Many people become attached to certain details on their resume. There may be some parts that should not be included, but they are so important to the individual that they have a tough time deleting them. Having a resume writer work on your resume will help it to be more objective. After talking with you about your experiences, there may be other skills that they will highlight on your resume. As individuals we tend to down play several of our best abilities.
This problem is aggravated by the fact that most professional resume writers don't have the behind the scene background that I do, so when choosing a resume writer, be sure and interview them first, before committing to use their services. In the interest of full disclosure, I do not offer a resume writing service other than assisting my active candidates with resume revisions prior to submitting their resume to a client.
To be effective, your resume must be written in the most appropriate format for your total experiences, especially your work history. Choosing the best format is crucial and should be carefully designed by a certified professional resume writer to produce a powerful credential. The three most prominent resume formats are chronological, functional, and the combination, or hybrid, the chronological format being the most used and liked by human resources people for the ease of following applicants' work history and professional focus and development. This format also highlights any breaks, or gaps, in the chronology of employment, sometimes raising a "red flag."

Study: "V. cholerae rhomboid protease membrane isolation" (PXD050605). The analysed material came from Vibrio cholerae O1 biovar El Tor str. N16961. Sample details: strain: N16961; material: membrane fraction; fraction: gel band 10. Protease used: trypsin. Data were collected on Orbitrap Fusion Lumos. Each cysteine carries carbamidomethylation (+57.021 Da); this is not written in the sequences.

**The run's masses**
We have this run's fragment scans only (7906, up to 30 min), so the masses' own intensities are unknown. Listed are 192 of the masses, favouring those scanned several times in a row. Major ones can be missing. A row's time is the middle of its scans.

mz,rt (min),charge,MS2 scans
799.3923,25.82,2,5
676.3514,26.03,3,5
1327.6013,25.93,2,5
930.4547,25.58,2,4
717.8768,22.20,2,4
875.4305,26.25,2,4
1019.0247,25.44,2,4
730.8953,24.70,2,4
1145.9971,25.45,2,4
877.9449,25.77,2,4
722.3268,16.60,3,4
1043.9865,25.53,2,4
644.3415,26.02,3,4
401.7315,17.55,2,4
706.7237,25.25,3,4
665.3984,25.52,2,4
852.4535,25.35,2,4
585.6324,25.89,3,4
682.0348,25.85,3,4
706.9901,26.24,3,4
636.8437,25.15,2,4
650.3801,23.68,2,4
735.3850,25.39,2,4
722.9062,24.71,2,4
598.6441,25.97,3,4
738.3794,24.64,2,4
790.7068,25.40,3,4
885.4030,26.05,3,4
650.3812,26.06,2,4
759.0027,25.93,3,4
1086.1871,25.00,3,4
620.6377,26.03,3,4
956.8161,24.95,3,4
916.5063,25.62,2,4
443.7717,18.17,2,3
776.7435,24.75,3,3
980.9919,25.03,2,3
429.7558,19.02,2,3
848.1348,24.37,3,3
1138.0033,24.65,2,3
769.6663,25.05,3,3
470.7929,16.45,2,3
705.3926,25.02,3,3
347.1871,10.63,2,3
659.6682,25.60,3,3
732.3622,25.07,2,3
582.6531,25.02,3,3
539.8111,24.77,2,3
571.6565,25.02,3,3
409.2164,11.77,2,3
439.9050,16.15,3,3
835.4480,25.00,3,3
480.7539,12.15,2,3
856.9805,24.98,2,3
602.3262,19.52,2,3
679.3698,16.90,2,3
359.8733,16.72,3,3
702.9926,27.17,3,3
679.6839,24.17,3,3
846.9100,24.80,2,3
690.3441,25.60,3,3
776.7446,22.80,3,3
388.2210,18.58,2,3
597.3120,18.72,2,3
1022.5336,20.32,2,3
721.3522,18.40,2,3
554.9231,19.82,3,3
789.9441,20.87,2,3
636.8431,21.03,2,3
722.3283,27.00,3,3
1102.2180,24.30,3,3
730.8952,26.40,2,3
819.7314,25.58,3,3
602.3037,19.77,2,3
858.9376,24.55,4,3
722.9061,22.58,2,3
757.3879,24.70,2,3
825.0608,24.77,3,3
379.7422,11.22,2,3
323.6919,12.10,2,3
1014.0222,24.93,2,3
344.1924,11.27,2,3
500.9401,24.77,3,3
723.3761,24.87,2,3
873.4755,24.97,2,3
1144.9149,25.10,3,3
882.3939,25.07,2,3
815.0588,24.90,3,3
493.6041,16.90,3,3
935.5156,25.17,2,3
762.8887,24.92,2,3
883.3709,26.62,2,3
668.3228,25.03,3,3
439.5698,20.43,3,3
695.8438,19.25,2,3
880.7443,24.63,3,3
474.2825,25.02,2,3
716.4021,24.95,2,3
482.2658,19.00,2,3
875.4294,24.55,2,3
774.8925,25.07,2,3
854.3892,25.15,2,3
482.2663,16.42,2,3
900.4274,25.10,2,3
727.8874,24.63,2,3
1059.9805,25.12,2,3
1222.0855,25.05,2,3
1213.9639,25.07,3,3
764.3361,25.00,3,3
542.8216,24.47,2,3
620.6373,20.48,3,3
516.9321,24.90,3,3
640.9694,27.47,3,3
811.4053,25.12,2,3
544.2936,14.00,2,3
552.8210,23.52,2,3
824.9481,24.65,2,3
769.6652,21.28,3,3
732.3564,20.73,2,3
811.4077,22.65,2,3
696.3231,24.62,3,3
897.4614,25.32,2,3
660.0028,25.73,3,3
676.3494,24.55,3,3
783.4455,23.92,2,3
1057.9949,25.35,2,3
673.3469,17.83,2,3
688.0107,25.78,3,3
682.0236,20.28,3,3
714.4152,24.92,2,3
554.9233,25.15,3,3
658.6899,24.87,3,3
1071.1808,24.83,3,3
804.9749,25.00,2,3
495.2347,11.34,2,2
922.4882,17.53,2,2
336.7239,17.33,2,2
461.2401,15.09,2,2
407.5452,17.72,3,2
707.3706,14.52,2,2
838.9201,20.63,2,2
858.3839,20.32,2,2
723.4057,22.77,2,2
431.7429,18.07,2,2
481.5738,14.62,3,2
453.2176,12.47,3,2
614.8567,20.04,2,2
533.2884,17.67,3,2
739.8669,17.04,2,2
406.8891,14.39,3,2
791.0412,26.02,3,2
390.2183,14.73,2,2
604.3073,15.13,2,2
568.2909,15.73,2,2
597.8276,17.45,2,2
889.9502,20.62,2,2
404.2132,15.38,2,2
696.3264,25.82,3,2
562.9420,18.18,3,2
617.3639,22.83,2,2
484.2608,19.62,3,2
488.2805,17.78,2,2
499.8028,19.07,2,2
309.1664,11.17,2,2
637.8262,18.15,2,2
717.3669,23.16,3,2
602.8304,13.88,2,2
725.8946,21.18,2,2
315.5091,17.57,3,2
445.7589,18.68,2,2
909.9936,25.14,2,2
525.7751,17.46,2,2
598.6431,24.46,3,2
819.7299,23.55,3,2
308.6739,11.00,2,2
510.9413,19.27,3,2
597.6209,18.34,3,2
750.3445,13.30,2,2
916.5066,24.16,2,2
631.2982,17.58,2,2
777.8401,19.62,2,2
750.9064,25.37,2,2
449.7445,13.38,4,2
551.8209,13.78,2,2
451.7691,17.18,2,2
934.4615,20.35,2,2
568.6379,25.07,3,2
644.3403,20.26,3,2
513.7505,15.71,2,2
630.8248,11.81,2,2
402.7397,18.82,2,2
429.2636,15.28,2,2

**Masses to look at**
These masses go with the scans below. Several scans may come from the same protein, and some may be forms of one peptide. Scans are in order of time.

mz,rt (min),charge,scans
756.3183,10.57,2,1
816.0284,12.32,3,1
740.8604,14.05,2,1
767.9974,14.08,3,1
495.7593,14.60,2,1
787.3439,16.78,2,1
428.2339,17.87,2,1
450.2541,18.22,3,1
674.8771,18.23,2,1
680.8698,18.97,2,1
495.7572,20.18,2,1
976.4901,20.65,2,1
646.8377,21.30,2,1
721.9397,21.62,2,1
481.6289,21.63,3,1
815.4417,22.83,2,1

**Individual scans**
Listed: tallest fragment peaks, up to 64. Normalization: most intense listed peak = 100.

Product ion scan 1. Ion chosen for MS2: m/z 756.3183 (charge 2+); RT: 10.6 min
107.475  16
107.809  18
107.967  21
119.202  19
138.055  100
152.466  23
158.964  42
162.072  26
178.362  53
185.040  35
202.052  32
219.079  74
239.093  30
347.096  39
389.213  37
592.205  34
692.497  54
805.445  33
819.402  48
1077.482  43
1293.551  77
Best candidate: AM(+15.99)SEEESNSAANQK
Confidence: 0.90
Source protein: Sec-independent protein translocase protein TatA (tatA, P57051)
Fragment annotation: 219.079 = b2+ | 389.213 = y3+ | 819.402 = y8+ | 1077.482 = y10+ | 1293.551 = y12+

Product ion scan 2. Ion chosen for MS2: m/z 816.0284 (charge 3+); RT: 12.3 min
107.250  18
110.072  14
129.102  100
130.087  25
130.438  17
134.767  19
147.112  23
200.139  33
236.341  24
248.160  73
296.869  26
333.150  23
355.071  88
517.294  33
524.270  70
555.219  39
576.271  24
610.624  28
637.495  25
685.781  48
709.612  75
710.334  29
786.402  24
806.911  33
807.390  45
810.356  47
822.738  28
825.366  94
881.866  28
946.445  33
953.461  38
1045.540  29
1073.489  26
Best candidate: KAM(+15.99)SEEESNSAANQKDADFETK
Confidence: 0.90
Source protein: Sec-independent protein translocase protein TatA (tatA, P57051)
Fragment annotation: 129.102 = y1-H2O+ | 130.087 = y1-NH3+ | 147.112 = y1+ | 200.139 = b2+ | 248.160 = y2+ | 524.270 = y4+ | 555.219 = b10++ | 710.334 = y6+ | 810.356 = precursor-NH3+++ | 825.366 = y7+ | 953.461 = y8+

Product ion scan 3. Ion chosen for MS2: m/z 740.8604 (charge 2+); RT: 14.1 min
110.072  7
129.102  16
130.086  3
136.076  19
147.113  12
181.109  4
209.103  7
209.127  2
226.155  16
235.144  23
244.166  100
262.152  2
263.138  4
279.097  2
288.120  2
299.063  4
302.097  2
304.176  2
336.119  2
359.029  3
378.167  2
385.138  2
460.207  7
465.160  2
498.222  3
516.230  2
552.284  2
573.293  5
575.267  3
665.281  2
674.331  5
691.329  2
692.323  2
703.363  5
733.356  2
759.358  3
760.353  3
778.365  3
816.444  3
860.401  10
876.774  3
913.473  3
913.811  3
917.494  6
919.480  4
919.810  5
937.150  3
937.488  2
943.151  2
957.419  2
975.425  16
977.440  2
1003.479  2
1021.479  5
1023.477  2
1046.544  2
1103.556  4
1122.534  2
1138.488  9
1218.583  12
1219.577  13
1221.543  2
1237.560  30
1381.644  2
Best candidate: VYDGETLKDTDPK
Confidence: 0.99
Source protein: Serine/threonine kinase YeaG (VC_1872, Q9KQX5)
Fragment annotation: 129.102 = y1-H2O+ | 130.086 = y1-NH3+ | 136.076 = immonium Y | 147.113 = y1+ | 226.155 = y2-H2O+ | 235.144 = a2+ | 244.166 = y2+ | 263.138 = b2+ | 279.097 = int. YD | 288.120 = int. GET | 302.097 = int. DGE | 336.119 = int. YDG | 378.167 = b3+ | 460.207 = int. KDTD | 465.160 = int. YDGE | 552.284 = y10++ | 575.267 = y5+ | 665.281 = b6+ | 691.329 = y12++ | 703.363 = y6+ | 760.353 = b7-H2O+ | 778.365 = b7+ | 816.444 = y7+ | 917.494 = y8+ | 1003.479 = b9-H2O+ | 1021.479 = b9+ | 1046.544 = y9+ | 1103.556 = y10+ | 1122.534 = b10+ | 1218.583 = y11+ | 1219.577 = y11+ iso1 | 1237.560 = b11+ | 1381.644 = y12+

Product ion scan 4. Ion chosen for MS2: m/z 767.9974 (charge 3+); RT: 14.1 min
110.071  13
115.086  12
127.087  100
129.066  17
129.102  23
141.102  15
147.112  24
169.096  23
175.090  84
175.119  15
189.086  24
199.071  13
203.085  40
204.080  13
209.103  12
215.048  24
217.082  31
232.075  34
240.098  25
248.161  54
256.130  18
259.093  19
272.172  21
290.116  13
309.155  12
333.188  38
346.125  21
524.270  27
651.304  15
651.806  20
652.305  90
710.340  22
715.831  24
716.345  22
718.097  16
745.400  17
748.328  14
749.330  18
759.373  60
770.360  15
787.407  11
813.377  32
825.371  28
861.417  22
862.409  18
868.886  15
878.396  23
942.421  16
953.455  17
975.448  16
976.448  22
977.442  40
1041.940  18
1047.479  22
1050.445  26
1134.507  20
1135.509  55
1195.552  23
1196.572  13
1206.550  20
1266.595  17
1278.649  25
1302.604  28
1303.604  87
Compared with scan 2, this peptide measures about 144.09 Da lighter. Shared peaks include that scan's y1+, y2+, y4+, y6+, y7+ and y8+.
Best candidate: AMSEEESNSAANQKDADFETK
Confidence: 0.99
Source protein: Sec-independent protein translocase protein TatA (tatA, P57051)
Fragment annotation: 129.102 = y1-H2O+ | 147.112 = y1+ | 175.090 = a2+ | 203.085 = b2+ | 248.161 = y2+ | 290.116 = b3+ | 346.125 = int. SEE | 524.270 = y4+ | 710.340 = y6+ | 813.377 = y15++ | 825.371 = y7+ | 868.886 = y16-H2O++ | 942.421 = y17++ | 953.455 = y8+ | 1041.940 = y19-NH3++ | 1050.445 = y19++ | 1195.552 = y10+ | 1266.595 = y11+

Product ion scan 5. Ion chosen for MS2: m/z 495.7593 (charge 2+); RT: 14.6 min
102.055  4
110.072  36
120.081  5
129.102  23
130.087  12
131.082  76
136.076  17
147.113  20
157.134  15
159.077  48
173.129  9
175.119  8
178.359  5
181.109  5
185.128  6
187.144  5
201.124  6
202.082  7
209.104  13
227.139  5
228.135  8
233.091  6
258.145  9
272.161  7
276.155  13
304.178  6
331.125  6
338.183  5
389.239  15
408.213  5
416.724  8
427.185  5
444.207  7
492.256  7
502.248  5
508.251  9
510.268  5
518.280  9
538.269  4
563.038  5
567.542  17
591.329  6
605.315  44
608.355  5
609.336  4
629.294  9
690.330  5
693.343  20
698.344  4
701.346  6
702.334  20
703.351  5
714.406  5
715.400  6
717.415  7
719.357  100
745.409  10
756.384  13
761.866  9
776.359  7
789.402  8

It's time to enter the job market, but this time you're ready to whip out a flashy new resume. You know what you want-the dream job. Now you need to figure out how to get there with a strong resume. As you do, beware of the myths. Here are some of the most devastating resume myths on the planet. Debunking these resume killers is a first step in crafting that winning resume.
Myth #1: Keep it to one page. If you've been around the block a few times, written (or rewritten) your resume a time or two, and applied for several jobs, this is a no-brainer. Nonetheless, I'm constantly surprised at the number of competent professionals who think that they have to squeeze their entire career history onto a single 8½ x 11" sheet of paper. Often, this leads to shrinking margins, tiny fonts, and even (heaven forbid) compressed character spacing. Don't do that to yourself. Obviously, you don't want to get carried away here (see myth #4). You're not writing a biography. Nonetheless, it's perfectly appropriate for a seasoned professional to take up to three pages.
Resume and curriculum vitae act as entry tickets to a job. In today's tight job market the competition is keen and more and more people are vying for fewer jobs. This means that your resume should be professionally written to catch the attention of the employer among the hundreds of resumes submitted for the same job. The resume is a reflection of you and should clearly define your work experience both paid and volunteer, education, training and special achievements. The resume should be written with relevance to the particular job you are applying to, the days of the one size fit all resume are gone. In truth, many people have difficulty with this aspect of resume writing and often make common mistakes that can be avoided by simply follow these suggestions:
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